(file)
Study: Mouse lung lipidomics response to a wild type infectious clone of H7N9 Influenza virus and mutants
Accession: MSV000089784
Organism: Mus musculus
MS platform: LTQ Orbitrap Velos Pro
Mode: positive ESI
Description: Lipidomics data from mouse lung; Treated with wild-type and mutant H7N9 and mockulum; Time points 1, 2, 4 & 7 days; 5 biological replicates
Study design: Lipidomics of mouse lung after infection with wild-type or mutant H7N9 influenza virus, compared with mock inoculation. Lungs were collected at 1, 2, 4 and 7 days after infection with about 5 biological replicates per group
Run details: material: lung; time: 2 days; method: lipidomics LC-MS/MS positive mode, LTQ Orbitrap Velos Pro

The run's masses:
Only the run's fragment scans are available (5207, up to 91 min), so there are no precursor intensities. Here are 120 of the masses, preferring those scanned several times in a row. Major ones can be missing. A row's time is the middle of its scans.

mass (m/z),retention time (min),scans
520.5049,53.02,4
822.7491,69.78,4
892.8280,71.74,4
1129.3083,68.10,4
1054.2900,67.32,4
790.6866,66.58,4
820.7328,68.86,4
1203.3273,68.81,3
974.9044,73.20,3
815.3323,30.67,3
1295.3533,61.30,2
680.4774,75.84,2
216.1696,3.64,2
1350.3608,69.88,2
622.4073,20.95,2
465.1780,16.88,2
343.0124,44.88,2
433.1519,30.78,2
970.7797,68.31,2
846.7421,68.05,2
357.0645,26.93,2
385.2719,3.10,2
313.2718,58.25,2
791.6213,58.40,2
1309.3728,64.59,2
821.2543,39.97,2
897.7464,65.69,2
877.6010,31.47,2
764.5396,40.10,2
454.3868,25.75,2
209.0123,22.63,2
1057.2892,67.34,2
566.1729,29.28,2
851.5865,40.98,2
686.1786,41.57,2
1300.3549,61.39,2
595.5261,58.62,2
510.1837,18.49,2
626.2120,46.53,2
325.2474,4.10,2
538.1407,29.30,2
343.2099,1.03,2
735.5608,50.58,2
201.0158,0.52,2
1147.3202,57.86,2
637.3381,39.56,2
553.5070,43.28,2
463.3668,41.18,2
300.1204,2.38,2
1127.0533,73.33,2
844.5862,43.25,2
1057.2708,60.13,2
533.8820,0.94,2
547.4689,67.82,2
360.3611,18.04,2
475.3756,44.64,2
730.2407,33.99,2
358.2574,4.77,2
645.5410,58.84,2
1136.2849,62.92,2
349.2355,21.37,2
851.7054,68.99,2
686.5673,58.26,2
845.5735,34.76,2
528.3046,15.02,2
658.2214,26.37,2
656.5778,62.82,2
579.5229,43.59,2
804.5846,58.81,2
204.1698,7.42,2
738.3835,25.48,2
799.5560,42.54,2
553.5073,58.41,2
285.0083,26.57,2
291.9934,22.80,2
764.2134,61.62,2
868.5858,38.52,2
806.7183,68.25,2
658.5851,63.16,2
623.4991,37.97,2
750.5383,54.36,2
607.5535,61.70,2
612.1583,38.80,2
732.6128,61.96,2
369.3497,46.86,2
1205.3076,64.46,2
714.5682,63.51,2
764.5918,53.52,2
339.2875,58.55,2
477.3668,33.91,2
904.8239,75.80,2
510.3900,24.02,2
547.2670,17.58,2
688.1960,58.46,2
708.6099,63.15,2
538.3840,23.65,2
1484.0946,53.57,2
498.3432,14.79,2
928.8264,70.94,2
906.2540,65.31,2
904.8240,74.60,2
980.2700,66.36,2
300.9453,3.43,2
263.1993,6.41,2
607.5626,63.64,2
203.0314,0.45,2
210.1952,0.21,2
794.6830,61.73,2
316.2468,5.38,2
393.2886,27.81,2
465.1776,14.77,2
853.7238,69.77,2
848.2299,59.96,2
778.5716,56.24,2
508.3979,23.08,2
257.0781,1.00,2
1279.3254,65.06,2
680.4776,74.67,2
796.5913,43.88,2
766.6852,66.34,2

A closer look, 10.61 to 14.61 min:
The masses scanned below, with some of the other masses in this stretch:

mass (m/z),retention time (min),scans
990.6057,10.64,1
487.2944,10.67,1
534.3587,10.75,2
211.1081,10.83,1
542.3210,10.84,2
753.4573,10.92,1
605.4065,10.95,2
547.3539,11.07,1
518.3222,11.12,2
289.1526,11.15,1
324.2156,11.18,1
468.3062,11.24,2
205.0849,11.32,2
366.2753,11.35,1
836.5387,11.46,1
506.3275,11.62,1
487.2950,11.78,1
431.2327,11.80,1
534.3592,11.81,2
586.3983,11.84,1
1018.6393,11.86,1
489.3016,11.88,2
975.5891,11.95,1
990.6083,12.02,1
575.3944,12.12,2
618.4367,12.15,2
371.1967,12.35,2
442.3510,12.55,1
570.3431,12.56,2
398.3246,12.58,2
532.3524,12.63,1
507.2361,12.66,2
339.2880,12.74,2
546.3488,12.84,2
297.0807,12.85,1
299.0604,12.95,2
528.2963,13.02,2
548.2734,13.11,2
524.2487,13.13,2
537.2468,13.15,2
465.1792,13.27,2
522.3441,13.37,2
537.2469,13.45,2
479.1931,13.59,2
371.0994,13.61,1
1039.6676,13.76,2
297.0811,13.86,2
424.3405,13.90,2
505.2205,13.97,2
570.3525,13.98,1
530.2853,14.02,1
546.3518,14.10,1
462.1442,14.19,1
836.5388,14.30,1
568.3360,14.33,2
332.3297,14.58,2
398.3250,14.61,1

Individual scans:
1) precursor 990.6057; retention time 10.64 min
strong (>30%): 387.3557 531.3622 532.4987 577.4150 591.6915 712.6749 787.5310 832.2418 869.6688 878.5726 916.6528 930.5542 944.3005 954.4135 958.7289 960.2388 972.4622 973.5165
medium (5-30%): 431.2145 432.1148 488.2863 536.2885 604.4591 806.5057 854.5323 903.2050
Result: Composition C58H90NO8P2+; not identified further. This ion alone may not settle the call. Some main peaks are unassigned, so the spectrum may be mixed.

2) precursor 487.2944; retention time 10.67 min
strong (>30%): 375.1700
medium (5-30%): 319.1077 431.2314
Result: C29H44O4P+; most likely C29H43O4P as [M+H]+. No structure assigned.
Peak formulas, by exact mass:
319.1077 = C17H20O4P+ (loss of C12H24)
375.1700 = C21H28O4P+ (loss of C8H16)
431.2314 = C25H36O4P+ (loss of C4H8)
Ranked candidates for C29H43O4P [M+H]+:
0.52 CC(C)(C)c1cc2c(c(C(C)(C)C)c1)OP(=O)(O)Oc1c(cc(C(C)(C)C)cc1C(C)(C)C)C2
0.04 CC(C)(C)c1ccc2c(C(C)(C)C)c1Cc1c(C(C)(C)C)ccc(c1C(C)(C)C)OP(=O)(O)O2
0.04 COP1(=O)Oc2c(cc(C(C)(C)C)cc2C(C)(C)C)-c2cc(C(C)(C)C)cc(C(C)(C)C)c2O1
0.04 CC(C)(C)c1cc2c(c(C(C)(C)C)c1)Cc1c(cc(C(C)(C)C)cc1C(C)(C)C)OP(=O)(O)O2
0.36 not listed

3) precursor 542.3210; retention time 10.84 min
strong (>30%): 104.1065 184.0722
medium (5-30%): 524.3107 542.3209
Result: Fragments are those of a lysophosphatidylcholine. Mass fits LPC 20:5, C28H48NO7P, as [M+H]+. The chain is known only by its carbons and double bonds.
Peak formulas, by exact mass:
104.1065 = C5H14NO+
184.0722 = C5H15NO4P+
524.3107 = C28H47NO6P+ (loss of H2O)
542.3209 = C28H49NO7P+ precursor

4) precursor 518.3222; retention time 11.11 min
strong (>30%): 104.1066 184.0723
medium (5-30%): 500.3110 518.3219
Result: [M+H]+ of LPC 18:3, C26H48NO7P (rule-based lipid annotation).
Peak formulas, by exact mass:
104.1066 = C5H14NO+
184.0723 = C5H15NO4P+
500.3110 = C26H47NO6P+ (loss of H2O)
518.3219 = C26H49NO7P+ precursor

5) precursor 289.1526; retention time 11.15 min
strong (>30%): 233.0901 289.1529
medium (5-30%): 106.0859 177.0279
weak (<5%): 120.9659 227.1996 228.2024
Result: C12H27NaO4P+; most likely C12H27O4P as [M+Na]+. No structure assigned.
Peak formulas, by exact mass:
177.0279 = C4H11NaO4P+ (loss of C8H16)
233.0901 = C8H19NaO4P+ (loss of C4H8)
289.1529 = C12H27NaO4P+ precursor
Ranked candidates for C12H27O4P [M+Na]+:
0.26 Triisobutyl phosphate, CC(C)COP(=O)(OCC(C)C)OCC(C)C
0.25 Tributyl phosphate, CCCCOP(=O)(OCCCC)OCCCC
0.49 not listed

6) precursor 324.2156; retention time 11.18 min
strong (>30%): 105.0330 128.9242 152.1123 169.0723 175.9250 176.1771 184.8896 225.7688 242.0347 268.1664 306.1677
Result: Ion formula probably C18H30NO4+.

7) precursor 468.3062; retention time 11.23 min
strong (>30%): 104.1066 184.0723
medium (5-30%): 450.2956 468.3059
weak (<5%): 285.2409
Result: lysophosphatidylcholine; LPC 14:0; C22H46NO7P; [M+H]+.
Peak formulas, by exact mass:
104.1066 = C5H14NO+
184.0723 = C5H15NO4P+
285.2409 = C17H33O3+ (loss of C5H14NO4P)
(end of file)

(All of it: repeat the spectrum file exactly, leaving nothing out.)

Study: Mouse lung lipidomics response to a wild type infectious clone of H7N9 Influenza virus and mutants
Accession: MSV000089784
Organism: Mus musculus
MS platform: LTQ Orbitrap Velos Pro
Mode: positive ESI
Description: Lipidomics data from mouse lung; Treated with wild-type and mutant H7N9 and mockulum; Time points 1, 2, 4 & 7 days; 5 biological replicates
Study design: Lipidomics of mouse lung after infection with wild-type or mutant H7N9 influenza virus, compared with mock inoculation. Lungs were collected at 1, 2, 4 and 7 days after infection with about 5 biological replicates per group
Run details: material: lung; time: 2 days; method: lipidomics LC-MS/MS positive mode, LTQ Orbitrap Velos Pro

The run's masses:
Only the run's fragment scans are available (5207, up to 91 min), so there are no precursor intensities. Here are 120 of the masses, preferring those scanned several times in a row. Major ones can be missing. A row's time is the middle of its scans.

mass (m/z),retention time (min),scans
520.5049,53.02,4
822.7491,69.78,4
892.8280,71.74,4
1129.3083,68.10,4
1054.2900,67.32,4
790.6866,66.58,4
820.7328,68.86,4
1203.3273,68.81,3
974.9044,73.20,3
815.3323,30.67,3
1295.3533,61.30,2
680.4774,75.84,2
216.1696,3.64,2
1350.3608,69.88,2
622.4073,20.95,2
465.1780,16.88,2
343.0124,44.88,2
433.1519,30.78,2
970.7797,68.31,2
846.7421,68.05,2
357.0645,26.93,2
385.2719,3.10,2
313.2718,58.25,2
791.6213,58.40,2
1309.3728,64.59,2
821.2543,39.97,2
897.7464,65.69,2
877.6010,31.47,2
764.5396,40.10,2
454.3868,25.75,2
209.0123,22.63,2
1057.2892,67.34,2
566.1729,29.28,2
851.5865,40.98,2
686.1786,41.57,2
1300.3549,61.39,2
595.5261,58.62,2
510.1837,18.49,2
626.2120,46.53,2
325.2474,4.10,2
538.1407,29.30,2
343.2099,1.03,2
735.5608,50.58,2
201.0158,0.52,2
1147.3202,57.86,2
637.3381,39.56,2
553.5070,43.28,2
463.3668,41.18,2
300.1204,2.38,2
1127.0533,73.33,2
844.5862,43.25,2
1057.2708,60.13,2
533.8820,0.94,2
547.4689,67.82,2
360.3611,18.04,2
475.3756,44.64,2
730.2407,33.99,2
358.2574,4.77,2
645.5410,58.84,2
1136.2849,62.92,2
349.2355,21.37,2
851.7054,68.99,2
686.5673,58.26,2
845.5735,34.76,2
528.3046,15.02,2
658.2214,26.37,2
656.5778,62.82,2
579.5229,43.59,2
804.5846,58.81,2
204.1698,7.42,2
738.3835,25.48,2
799.5560,42.54,2
553.5073,58.41,2
285.0083,26.57,2
291.9934,22.80,2
764.2134,61.62,2
868.5858,38.52,2
806.7183,68.25,2
658.5851,63.16,2
623.4991,37.97,2
750.5383,54.36,2
607.5535,61.70,2
612.1583,38.80,2
732.6128,61.96,2
369.3497,46.86,2
1205.3076,64.46,2
714.5682,63.51,2
764.5918,53.52,2
339.2875,58.55,2
477.3668,33.91,2
904.8239,75.80,2
510.3900,24.02,2
547.2670,17.58,2
688.1960,58.46,2
708.6099,63.15,2
538.3840,23.65,2
1484.0946,53.57,2
498.3432,14.79,2
928.8264,70.94,2
906.2540,65.31,2
904.8240,74.60,2
980.2700,66.36,2
300.9453,3.43,2
263.1993,6.41,2
607.5626,63.64,2
203.0314,0.45,2
210.1952,0.21,2
794.6830,61.73,2
316.2468,5.38,2
393.2886,27.81,2
465.1776,14.77,2
853.7238,69.77,2
848.2299,59.96,2
778.5716,56.24,2
508.3979,23.08,2
257.0781,1.00,2
1279.3254,65.06,2
680.4776,74.67,2
796.5913,43.88,2
766.6852,66.34,2

A closer look, 10.61 to 14.61 min:
The masses scanned below, with some of the other masses in this stretch:

mass (m/z),retention time (min),scans
990.6057,10.64,1
487.2944,10.67,1
534.3587,10.75,2
211.1081,10.83,1
542.3210,10.84,2
753.4573,10.92,1
605.4065,10.95,2
547.3539,11.07,1
518.3222,11.12,2
289.1526,11.15,1
324.2156,11.18,1
468.3062,11.24,2
205.0849,11.32,2
366.2753,11.35,1
836.5387,11.46,1
506.3275,11.62,1
487.2950,11.78,1
431.2327,11.80,1
534.3592,11.81,2
586.3983,11.84,1
1018.6393,11.86,1
489.3016,11.88,2
975.5891,11.95,1
990.6083,12.02,1
575.3944,12.12,2
618.4367,12.15,2
371.1967,12.35,2
442.3510,12.55,1
570.3431,12.56,2
398.3246,12.58,2
532.3524,12.63,1
507.2361,12.66,2
339.2880,12.74,2
546.3488,12.84,2
297.0807,12.85,1
299.0604,12.95,2
528.2963,13.02,2
548.2734,13.11,2
524.2487,13.13,2
537.2468,13.15,2
465.1792,13.27,2
522.3441,13.37,2
537.2469,13.45,2
479.1931,13.59,2
371.0994,13.61,1
1039.6676,13.76,2
297.0811,13.86,2
424.3405,13.90,2
505.2205,13.97,2
570.3525,13.98,1
530.2853,14.02,1
546.3518,14.10,1
462.1442,14.19,1
836.5388,14.30,1
568.3360,14.33,2
332.3297,14.58,2
398.3250,14.61,1

Individual scans:
1) precursor 990.6057; retention time 10.64 min
strong (>30%): 387.3557 531.3622 532.4987 577.4150 591.6915 712.6749 787.5310 832.2418 869.6688 878.5726 916.6528 930.5542 944.3005 954.4135 958.7289 960.2388 972.4622 973.5165
medium (5-30%): 431.2145 432.1148 488.2863 536.2885 604.4591 806.5057 854.5323 903.2050
Result: Composition C58H90NO8P2+; not identified further. This ion alone may not settle the call. Some main peaks are unassigned, so the spectrum may be mixed.

2) precursor 487.2944; retention time 10.67 min
strong (>30%): 375.1700
medium (5-30%): 319.1077 431.2314
Result: C29H44O4P+; most likely C29H43O4P as [M+H]+. No structure assigned.
Peak formulas, by exact mass:
319.1077 = C17H20O4P+ (loss of C12H24)
375.1700 = C21H28O4P+ (loss of C8H16)
431.2314 = C25H36O4P+ (loss of C4H8)
Ranked candidates for C29H43O4P [M+H]+:
0.52 CC(C)(C)c1cc2c(c(C(C)(C)C)c1)OP(=O)(O)Oc1c(cc(C(C)(C)C)cc1C(C)(C)C)C2
0.04 CC(C)(C)c1ccc2c(C(C)(C)C)c1Cc1c(C(C)(C)C)ccc(c1C(C)(C)C)OP(=O)(O)O2
0.04 COP1(=O)Oc2c(cc(C(C)(C)C)cc2C(C)(C)C)-c2cc(C(C)(C)C)cc(C(C)(C)C)c2O1
0.04 CC(C)(C)c1cc2c(c(C(C)(C)C)c1)Cc1c(cc(C(C)(C)C)cc1C(C)(C)C)OP(=O)(O)O2
0.36 not listed

3) precursor 542.3210; retention time 10.84 min
strong (>30%): 104.1065 184.0722
medium (5-30%): 524.3107 542.3209
Result: Fragments are those of a lysophosphatidylcholine. Mass fits LPC 20:5, C28H48NO7P, as [M+H]+. The chain is known only by its carbons and double bonds.
Peak formulas, by exact mass:
104.1065 = C5H14NO+
184.0722 = C5H15NO4P+
524.3107 = C28H47NO6P+ (loss of H2O)
542.3209 = C28H49NO7P+ precursor

4) precursor 518.3222; retention time 11.11 min
strong (>30%): 104.1066 184.0723
medium (5-30%): 500.3110 518.3219
Result: [M+H]+ of LPC 18:3, C26H48NO7P (rule-based lipid annotation).
Peak formulas, by exact mass:
104.1066 = C5H14NO+
184.0723 = C5H15NO4P+
500.3110 = C26H47NO6P+ (loss of H2O)
518.3219 = C26H49NO7P+ precursor

5) precursor 289.1526; retention time 11.15 min
strong (>30%): 233.0901 289.1529
medium (5-30%): 106.0859 177.0279
weak (<5%): 120.9659 227.1996 228.2024
Result: C12H27NaO4P+; most likely C12H27O4P as [M+Na]+. No structure assigned.
Peak formulas, by exact mass:
177.0279 = C4H11NaO4P+ (loss of C8H16)
233.0901 = C8H19NaO4P+ (loss of C4H8)
289.1529 = C12H27NaO4P+ precursor
Ranked candidates for C12H27O4P [M+Na]+:
0.26 Triisobutyl phosphate, CC(C)COP(=O)(OCC(C)C)OCC(C)C
0.25 Tributyl phosphate, CCCCOP(=O)(OCCCC)OCCCC
0.49 not listed

6) precursor 324.2156; retention time 11.18 min
strong (>30%): 105.0330 128.9242 152.1123 169.0723 175.9250 176.1771 184.8896 225.7688 242.0347 268.1664 306.1677
Result: Ion formula probably C18H30NO4+.

7) precursor 468.3062; retention time 11.23 min
strong (>30%): 104.1066 184.0723
medium (5-30%): 450.2956 468.3059
weak (<5%): 285.2409
Result: lysophosphatidylcholine; LPC 14:0; C22H46NO7P; [M+H]+.
Peak formulas, by exact mass:
104.1066 = C5H14NO+
184.0723 = C5H15NO4P+
285.2409 = C17H33O3+ (loss of C5H14NO4P)